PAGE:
The Janssen revolver ("Revolver Astronomique" in French) or Photo Revolver was invented by the French astronomer Pierre Jules César Janssen in 1874. It was the instrument that originated chronophotography, a branch of photography based on capturing movement from a sequence of images. To create the apparatus Pierre Janssen was inspired by the revolving cylinder of Samuel Colt's revolver.

The revolver used two discs and a sensitive plate, the first with twelve holes (shutter) and the second with only one, on the plate. The first one would take a full turn every eighteen seconds, so that each time a shutter window passed in front of the window of the second (fixed) disk, the sensitive plate was discovered in the corresponding portion of its surface, creating an image. In order for the images not to overlap, the sensitive plate rotated with a quarter of the shutter speed. The Shutter Speed was one and a half seconds. A mirror on the outside of the apparatus reflected the movement of the object towards the lens that was located in the barrel of this photographic revolver. When the revolver was in operation it was capable of taking forty-eight images in seventy-two seconds.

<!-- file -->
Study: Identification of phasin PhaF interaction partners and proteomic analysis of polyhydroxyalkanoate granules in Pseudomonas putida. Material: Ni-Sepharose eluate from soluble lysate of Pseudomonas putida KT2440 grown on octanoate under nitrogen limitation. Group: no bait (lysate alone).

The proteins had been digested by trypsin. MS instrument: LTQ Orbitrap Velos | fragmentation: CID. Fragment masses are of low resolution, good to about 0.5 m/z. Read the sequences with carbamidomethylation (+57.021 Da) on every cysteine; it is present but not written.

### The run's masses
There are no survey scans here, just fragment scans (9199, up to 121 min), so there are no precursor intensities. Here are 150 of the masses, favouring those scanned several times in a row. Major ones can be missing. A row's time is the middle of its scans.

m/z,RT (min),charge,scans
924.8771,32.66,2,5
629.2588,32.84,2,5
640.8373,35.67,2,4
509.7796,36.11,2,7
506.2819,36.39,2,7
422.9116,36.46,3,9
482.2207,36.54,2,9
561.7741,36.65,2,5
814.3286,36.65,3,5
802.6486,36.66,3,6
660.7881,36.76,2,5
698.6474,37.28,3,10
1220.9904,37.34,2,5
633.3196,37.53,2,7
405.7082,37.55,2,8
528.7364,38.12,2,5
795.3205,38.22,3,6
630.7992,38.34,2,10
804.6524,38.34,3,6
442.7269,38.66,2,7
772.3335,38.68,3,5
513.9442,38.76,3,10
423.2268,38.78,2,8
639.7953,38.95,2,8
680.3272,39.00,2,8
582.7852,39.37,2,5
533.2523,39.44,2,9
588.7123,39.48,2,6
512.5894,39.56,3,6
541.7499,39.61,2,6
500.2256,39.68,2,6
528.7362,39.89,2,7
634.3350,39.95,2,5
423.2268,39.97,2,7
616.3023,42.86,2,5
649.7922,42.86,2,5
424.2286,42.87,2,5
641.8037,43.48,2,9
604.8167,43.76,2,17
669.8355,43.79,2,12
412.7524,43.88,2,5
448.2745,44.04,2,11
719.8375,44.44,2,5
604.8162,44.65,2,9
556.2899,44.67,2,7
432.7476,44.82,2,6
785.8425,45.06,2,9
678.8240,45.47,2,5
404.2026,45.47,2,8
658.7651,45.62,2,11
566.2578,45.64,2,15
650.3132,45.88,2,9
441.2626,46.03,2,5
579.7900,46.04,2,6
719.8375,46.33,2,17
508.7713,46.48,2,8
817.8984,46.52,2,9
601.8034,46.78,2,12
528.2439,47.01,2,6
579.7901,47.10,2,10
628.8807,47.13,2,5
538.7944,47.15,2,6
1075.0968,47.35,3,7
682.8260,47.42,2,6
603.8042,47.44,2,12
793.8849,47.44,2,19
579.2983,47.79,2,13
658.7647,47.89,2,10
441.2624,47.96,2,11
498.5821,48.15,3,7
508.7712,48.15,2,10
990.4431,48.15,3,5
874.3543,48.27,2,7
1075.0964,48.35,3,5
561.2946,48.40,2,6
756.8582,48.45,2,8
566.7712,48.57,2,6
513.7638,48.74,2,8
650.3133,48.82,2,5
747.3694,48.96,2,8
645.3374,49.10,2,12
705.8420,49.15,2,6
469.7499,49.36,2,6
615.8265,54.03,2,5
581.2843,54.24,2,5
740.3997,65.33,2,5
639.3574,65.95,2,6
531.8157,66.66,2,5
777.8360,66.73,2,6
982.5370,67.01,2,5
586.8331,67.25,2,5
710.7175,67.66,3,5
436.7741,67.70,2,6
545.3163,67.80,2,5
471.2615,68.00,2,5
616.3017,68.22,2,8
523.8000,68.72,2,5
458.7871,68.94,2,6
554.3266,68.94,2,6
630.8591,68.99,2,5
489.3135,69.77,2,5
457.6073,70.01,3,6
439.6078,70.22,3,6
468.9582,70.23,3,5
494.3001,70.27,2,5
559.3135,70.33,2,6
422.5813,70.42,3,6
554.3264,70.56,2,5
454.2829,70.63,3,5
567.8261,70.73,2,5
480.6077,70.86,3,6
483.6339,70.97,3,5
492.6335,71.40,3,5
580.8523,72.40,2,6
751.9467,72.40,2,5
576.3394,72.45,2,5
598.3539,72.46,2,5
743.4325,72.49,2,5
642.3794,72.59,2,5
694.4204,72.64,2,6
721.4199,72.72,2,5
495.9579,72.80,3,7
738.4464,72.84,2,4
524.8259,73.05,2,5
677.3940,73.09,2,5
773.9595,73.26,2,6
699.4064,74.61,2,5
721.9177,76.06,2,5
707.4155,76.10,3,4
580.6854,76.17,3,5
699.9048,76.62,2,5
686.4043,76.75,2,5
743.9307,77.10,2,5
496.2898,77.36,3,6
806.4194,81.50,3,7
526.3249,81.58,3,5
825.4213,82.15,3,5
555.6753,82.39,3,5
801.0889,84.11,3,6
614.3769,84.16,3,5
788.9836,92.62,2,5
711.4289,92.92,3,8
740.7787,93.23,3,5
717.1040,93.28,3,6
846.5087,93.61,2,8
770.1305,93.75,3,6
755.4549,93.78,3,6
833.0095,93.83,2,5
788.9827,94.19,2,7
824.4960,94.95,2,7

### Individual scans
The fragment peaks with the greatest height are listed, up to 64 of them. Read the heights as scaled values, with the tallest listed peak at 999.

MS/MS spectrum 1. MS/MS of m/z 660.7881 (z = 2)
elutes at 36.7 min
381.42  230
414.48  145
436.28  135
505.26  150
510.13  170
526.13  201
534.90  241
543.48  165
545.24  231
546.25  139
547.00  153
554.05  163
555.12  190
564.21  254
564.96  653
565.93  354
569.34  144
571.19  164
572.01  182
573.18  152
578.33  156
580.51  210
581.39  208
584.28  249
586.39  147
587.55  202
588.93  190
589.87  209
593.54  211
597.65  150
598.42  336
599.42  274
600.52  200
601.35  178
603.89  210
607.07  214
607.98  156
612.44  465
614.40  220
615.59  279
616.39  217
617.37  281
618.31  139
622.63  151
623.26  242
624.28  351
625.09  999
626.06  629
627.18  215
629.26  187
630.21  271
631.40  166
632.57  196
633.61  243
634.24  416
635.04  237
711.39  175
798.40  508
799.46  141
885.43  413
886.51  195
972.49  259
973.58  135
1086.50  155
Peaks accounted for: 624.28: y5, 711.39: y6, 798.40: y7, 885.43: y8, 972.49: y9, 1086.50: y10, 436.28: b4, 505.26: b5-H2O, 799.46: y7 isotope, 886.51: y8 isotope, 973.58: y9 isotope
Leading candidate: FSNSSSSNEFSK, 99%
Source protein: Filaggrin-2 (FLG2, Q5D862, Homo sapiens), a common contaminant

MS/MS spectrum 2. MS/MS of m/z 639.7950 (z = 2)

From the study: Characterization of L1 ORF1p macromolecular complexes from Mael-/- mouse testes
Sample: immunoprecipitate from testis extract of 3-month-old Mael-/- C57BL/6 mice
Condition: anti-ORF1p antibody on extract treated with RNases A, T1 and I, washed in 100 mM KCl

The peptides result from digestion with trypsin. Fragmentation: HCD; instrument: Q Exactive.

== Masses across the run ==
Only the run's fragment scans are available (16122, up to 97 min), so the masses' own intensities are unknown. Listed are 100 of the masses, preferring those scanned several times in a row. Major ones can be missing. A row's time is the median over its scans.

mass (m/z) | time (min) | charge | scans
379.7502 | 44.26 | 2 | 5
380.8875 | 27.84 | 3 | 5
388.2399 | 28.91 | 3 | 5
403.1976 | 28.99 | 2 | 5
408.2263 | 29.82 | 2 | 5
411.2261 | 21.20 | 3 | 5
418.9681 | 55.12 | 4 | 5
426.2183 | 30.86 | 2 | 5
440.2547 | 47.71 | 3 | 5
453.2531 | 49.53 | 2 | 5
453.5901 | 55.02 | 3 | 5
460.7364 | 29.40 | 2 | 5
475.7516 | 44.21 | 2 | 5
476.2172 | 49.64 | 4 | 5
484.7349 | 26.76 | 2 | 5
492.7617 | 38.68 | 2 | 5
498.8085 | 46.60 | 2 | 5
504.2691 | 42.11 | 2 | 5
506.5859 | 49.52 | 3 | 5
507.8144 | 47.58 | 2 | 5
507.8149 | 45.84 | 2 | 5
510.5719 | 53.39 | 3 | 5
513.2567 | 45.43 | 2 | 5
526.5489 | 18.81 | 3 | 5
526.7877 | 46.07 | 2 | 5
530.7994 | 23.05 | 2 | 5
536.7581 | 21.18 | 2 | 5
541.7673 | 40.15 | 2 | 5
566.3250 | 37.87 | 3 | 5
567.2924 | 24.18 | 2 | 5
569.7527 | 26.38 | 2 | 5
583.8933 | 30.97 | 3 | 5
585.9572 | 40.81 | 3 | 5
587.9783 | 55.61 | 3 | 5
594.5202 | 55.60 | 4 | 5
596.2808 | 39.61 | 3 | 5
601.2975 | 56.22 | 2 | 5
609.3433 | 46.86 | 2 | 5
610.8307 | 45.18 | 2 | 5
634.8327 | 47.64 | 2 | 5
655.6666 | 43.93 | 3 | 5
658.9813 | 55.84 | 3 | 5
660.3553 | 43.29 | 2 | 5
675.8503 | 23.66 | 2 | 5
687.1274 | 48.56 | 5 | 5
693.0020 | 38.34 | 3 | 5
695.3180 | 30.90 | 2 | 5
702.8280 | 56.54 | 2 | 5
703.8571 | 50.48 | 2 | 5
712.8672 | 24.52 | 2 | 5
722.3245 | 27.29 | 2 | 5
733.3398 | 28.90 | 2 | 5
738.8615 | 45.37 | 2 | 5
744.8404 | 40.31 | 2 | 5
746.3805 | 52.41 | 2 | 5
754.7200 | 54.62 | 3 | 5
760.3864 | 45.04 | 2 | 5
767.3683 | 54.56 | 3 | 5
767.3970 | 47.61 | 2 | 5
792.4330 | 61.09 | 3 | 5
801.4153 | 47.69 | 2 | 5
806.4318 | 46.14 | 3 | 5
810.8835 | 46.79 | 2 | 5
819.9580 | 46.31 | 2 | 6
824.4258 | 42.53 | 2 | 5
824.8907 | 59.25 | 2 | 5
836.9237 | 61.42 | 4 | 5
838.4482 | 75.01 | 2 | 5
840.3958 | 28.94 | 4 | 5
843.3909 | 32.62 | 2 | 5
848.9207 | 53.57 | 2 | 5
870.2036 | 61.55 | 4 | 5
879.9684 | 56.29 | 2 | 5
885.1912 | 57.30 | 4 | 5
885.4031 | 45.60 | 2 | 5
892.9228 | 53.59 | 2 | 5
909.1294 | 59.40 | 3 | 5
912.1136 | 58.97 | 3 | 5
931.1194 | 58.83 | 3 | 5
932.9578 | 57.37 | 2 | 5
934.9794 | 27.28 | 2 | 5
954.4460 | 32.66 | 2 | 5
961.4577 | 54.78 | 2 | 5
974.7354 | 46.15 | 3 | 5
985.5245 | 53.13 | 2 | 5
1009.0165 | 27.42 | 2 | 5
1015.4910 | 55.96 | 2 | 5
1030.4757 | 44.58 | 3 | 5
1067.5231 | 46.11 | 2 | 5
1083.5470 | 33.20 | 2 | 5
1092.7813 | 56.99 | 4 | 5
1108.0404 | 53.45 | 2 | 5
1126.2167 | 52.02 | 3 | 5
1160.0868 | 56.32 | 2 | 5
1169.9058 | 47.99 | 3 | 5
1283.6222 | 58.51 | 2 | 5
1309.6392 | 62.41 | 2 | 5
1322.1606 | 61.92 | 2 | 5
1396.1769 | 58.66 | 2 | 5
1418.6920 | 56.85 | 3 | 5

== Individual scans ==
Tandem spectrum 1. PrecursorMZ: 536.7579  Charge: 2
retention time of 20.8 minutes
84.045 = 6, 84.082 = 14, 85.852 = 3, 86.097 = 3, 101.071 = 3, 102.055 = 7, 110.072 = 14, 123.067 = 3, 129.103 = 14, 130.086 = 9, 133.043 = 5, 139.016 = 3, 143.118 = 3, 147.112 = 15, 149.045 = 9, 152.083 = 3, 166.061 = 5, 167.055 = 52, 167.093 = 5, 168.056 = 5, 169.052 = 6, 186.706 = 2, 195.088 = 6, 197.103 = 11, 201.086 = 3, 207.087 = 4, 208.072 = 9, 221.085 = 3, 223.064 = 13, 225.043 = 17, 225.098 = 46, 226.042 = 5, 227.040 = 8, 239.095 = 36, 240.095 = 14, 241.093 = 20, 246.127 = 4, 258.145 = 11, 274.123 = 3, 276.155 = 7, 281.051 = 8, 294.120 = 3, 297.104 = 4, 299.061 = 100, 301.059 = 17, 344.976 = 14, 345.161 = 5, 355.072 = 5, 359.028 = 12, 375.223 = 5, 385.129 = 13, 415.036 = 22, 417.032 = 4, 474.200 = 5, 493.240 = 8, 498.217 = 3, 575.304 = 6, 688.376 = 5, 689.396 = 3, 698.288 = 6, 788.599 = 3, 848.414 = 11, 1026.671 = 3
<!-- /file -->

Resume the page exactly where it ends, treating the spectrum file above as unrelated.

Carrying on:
Pierre Jules César Janssen (22 February 1824 – 23 December 1907), also known as Jules Janssen, was a French astronomer who, along with English scientist Joseph Norman Lockyer, is credited with discovering the gaseous nature of the solar chromosphere, and with some justification the element helium.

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